SEATTLE — Joe Ryan covered his mouth with his glove, using it to muffle his yell. The show of frustration came right after Ryan had surrendered his second two-run home run in as many innings, the latter of which spelled the end of his night.
While Tuesday’s return to the mound may not have played out quite as Ryan would have liked — the Twins fell 5-0 on Tuesday night to the Seattle Mariners at T-Mobile Park — it marked an important step for the Twins, who are starting to see members of their rotation, which had been ravaged by injuries, return healthy. Ryan’s return from the COVID-19 injured list comes a day before Sonny Gray, who has been out with a pectoral strain, is scheduled to make a return of his own.
“I felt pretty good at the start,” Ryan said. “Definitely a little frustrating in there. I mean miss your spots, stuff happens.”
For the rookie, it was his first start since May 21 — he made a rehab start with the Triple-A Saints before returning — when he tested positive for COVID-19, a bout that he said caused him to spike to a 102.7-degree fever at one point.
Ryan threw 74 pitches on Tuesday in 4 2/3 innings, his velocity slightly down from his season average. As the start wore on, Ryan’s velo dipped. His focus currently is on rebuilding his aerobic capacity, and he called it frustrating to not have the same endurance level that he is used to. Getting back to that level, he said, is a work in progress and after his start, he got on the exercise bike for an hour in an attempt to help do that.
“Obviously he threw a couple of pitches that he would prefer he didn’t,” manager Rocco Baldelli said. “ … As the outing went on, he might have (gotten) a little tired, stuff-wise and command-wise and such.”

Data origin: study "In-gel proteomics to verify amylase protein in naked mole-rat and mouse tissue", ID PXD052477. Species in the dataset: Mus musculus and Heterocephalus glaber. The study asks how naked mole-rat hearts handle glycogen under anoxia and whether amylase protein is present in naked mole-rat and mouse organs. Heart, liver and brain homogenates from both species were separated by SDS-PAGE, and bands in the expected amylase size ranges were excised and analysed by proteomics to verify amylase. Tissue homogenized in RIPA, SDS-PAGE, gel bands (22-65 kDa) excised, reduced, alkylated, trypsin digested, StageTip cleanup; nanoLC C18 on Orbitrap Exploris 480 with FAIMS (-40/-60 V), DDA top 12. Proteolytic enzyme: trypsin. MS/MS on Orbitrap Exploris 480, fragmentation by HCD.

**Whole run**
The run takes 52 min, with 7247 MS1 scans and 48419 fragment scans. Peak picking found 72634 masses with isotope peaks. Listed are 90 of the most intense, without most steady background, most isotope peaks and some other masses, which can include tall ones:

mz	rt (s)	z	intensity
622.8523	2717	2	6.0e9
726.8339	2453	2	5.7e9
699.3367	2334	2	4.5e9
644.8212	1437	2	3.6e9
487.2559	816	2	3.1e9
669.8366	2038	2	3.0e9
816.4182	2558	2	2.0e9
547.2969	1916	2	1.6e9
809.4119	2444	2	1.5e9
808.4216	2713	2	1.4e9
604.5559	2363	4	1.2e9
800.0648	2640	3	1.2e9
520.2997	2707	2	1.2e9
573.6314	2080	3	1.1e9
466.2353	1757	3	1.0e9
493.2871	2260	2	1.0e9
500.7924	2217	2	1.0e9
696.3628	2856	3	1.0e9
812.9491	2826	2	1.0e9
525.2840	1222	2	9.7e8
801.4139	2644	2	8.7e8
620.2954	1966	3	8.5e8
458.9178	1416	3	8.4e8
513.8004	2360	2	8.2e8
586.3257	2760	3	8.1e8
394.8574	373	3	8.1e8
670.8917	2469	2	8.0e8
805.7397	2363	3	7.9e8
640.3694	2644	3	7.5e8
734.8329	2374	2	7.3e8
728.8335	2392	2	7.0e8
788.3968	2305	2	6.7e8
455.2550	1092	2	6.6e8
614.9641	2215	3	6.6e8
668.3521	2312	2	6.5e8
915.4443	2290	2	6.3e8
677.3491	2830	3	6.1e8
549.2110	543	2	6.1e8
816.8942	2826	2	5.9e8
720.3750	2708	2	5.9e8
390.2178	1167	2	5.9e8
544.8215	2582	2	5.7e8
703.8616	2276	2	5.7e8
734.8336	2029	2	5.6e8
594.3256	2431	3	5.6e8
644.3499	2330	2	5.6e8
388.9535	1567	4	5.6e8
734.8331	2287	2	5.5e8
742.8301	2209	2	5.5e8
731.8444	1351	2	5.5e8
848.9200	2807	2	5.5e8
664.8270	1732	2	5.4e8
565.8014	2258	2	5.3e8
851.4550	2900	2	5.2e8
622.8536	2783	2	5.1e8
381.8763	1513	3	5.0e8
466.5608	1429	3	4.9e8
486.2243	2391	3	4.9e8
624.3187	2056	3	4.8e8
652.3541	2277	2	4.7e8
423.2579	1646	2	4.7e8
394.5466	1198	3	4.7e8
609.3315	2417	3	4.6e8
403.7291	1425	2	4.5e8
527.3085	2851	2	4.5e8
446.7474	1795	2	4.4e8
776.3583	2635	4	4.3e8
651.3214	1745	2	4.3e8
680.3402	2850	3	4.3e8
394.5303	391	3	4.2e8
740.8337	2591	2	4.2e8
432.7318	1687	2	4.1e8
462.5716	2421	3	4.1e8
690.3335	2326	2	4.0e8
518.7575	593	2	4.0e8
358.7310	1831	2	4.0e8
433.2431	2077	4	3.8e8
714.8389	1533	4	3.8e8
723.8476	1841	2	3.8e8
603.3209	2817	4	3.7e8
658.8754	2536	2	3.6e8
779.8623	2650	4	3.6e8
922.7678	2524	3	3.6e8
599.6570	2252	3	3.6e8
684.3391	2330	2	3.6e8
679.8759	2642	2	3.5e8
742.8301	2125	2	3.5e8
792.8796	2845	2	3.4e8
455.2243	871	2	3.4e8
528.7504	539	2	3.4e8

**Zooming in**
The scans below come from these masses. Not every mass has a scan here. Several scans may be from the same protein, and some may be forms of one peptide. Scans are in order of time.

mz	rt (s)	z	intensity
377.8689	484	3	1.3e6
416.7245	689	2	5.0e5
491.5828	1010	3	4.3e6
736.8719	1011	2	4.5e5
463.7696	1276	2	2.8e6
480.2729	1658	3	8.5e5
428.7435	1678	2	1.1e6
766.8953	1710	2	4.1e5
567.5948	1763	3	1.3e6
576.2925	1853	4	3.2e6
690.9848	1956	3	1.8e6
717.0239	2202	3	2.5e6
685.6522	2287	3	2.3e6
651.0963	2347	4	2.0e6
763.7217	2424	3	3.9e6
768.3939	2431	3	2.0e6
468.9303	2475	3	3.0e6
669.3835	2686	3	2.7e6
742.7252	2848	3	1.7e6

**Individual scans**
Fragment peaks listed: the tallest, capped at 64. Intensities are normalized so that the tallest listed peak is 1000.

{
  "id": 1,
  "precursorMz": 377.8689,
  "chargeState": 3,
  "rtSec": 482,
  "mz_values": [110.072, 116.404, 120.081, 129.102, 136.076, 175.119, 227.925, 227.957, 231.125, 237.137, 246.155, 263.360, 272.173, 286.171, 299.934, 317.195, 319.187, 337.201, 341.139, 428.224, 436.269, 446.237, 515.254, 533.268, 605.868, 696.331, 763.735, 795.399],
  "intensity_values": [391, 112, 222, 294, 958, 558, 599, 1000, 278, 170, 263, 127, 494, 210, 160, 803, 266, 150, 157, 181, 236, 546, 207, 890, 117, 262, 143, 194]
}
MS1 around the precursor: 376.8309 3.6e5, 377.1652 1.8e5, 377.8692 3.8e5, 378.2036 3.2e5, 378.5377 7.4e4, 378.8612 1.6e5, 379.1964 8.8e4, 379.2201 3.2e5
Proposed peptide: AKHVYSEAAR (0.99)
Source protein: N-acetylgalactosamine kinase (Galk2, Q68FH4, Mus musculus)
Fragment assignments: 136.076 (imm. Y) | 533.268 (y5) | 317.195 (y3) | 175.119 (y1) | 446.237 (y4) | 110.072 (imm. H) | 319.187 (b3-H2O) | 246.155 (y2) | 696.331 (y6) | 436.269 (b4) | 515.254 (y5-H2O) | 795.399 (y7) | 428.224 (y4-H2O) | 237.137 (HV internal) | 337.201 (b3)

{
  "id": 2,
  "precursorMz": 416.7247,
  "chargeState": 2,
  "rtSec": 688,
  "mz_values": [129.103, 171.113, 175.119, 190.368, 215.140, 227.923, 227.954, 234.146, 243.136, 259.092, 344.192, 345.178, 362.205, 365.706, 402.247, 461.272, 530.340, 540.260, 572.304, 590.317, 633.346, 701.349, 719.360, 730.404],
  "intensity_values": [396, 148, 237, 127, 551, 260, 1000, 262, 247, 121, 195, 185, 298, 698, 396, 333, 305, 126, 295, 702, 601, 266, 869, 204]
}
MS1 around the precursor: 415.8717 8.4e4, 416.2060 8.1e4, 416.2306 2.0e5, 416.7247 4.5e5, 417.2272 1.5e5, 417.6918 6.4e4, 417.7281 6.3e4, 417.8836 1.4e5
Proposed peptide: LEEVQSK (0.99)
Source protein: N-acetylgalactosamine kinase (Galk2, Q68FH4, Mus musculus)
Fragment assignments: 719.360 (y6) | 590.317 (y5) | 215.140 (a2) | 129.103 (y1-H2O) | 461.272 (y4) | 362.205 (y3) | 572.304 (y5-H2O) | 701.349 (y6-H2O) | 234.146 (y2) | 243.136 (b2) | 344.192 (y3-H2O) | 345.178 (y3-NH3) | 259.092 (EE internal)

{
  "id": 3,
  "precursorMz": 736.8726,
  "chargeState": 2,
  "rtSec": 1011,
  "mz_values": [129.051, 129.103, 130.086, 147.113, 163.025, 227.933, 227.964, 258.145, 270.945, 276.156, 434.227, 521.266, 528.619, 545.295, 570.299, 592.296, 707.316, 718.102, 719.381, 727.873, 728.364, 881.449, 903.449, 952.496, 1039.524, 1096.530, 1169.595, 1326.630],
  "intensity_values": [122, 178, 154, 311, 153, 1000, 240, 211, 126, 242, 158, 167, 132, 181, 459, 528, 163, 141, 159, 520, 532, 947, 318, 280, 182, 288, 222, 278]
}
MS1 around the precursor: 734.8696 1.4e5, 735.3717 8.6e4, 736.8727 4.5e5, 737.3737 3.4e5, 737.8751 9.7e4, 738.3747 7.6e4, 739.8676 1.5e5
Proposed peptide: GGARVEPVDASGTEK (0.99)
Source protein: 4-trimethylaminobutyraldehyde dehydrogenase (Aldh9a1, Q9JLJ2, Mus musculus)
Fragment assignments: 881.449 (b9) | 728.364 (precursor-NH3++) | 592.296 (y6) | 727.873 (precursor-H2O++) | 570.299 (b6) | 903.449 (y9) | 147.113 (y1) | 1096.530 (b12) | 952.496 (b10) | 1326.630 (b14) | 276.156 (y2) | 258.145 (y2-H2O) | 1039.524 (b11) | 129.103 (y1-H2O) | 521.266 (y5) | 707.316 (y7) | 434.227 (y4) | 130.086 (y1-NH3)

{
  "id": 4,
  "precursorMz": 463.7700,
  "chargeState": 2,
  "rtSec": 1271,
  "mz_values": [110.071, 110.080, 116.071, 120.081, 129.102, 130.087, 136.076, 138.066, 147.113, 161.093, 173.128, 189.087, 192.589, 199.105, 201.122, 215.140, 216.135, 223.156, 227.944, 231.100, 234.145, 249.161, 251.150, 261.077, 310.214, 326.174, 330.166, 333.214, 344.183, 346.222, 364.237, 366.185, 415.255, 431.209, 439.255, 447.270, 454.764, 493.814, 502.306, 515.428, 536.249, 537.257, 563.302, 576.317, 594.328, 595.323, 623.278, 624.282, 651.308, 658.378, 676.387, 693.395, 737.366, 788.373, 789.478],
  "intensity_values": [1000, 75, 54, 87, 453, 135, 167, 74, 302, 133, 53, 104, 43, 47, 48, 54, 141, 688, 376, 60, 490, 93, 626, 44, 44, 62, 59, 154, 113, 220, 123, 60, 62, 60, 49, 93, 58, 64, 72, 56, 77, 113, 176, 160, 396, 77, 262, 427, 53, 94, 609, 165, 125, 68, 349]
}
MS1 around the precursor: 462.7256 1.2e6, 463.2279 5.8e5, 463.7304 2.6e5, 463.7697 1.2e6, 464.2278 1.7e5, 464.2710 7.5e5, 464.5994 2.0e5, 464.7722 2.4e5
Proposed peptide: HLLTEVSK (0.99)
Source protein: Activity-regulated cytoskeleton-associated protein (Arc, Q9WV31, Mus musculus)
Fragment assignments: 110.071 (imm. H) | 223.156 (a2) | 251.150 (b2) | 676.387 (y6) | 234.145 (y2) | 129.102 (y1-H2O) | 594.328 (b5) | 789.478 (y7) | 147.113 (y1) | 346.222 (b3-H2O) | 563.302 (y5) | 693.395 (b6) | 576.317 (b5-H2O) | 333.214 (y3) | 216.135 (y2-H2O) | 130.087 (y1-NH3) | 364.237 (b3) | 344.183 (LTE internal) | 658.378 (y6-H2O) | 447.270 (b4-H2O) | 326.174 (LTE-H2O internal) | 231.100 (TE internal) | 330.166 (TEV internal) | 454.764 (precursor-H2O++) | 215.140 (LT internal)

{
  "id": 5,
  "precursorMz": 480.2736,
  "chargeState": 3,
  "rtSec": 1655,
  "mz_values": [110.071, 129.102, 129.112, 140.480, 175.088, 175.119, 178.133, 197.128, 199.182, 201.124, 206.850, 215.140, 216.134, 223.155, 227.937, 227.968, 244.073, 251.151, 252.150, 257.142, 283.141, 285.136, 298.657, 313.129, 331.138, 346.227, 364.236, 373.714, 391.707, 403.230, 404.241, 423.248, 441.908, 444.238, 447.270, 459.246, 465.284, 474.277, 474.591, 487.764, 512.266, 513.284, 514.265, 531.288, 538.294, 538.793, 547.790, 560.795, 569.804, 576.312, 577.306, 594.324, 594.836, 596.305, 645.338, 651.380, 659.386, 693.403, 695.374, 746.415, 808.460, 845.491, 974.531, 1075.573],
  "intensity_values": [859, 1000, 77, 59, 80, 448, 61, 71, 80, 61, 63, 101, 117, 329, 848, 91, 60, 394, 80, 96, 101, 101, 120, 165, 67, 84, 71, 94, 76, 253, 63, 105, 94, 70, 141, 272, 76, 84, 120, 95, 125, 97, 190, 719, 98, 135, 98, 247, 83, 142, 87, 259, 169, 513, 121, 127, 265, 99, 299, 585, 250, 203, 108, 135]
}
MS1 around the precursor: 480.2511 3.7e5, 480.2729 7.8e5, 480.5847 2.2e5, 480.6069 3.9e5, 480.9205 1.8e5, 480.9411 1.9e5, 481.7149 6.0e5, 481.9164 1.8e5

The righty started with three perfect innings before surrendering a two-run blast to Eugenio Suárez in the fourth inning and then a home run to France an inning later that spelled the end of his night. The Mariners (28-34) added one more run in the seventh off reliever Jovani Moran.
Ryan was outdueled by another one of the game’s bright young pitchers: Logan Gilbert. Gilbert and three Mariners relievers combined to shut out the Twins (36-28). It was the ninth time this season the offense has been silenced, tops in the majors. It’s a seemingly inexplicable stat considering the Twins are in the top third of the league of most major offensive categories.
“It was one of those days that I feel like our at-bats were not the best but when we did hit the ball hard, it was right at people,” shortstop Carlos Correa said. “It was hard to get rallies going. Gilbert was throwing the ball very well. His fastball has some good carry and it was up to 98, 99 (miles per hour). … He threw a lot of fastballs today, too, and it was hard to catch up to them.”
Gilbert threw six innings and recorded six strikeouts, the last of which capped his outing and came after he had fallen behind 3-0 to Max Kepler with a pair of runners on.
The Twins finished the night with just four hits — two from Correa and two from Gilberto Celestino, struggling to get much going all night. All four were singles.
“It was a tough night at the office,” Correa said.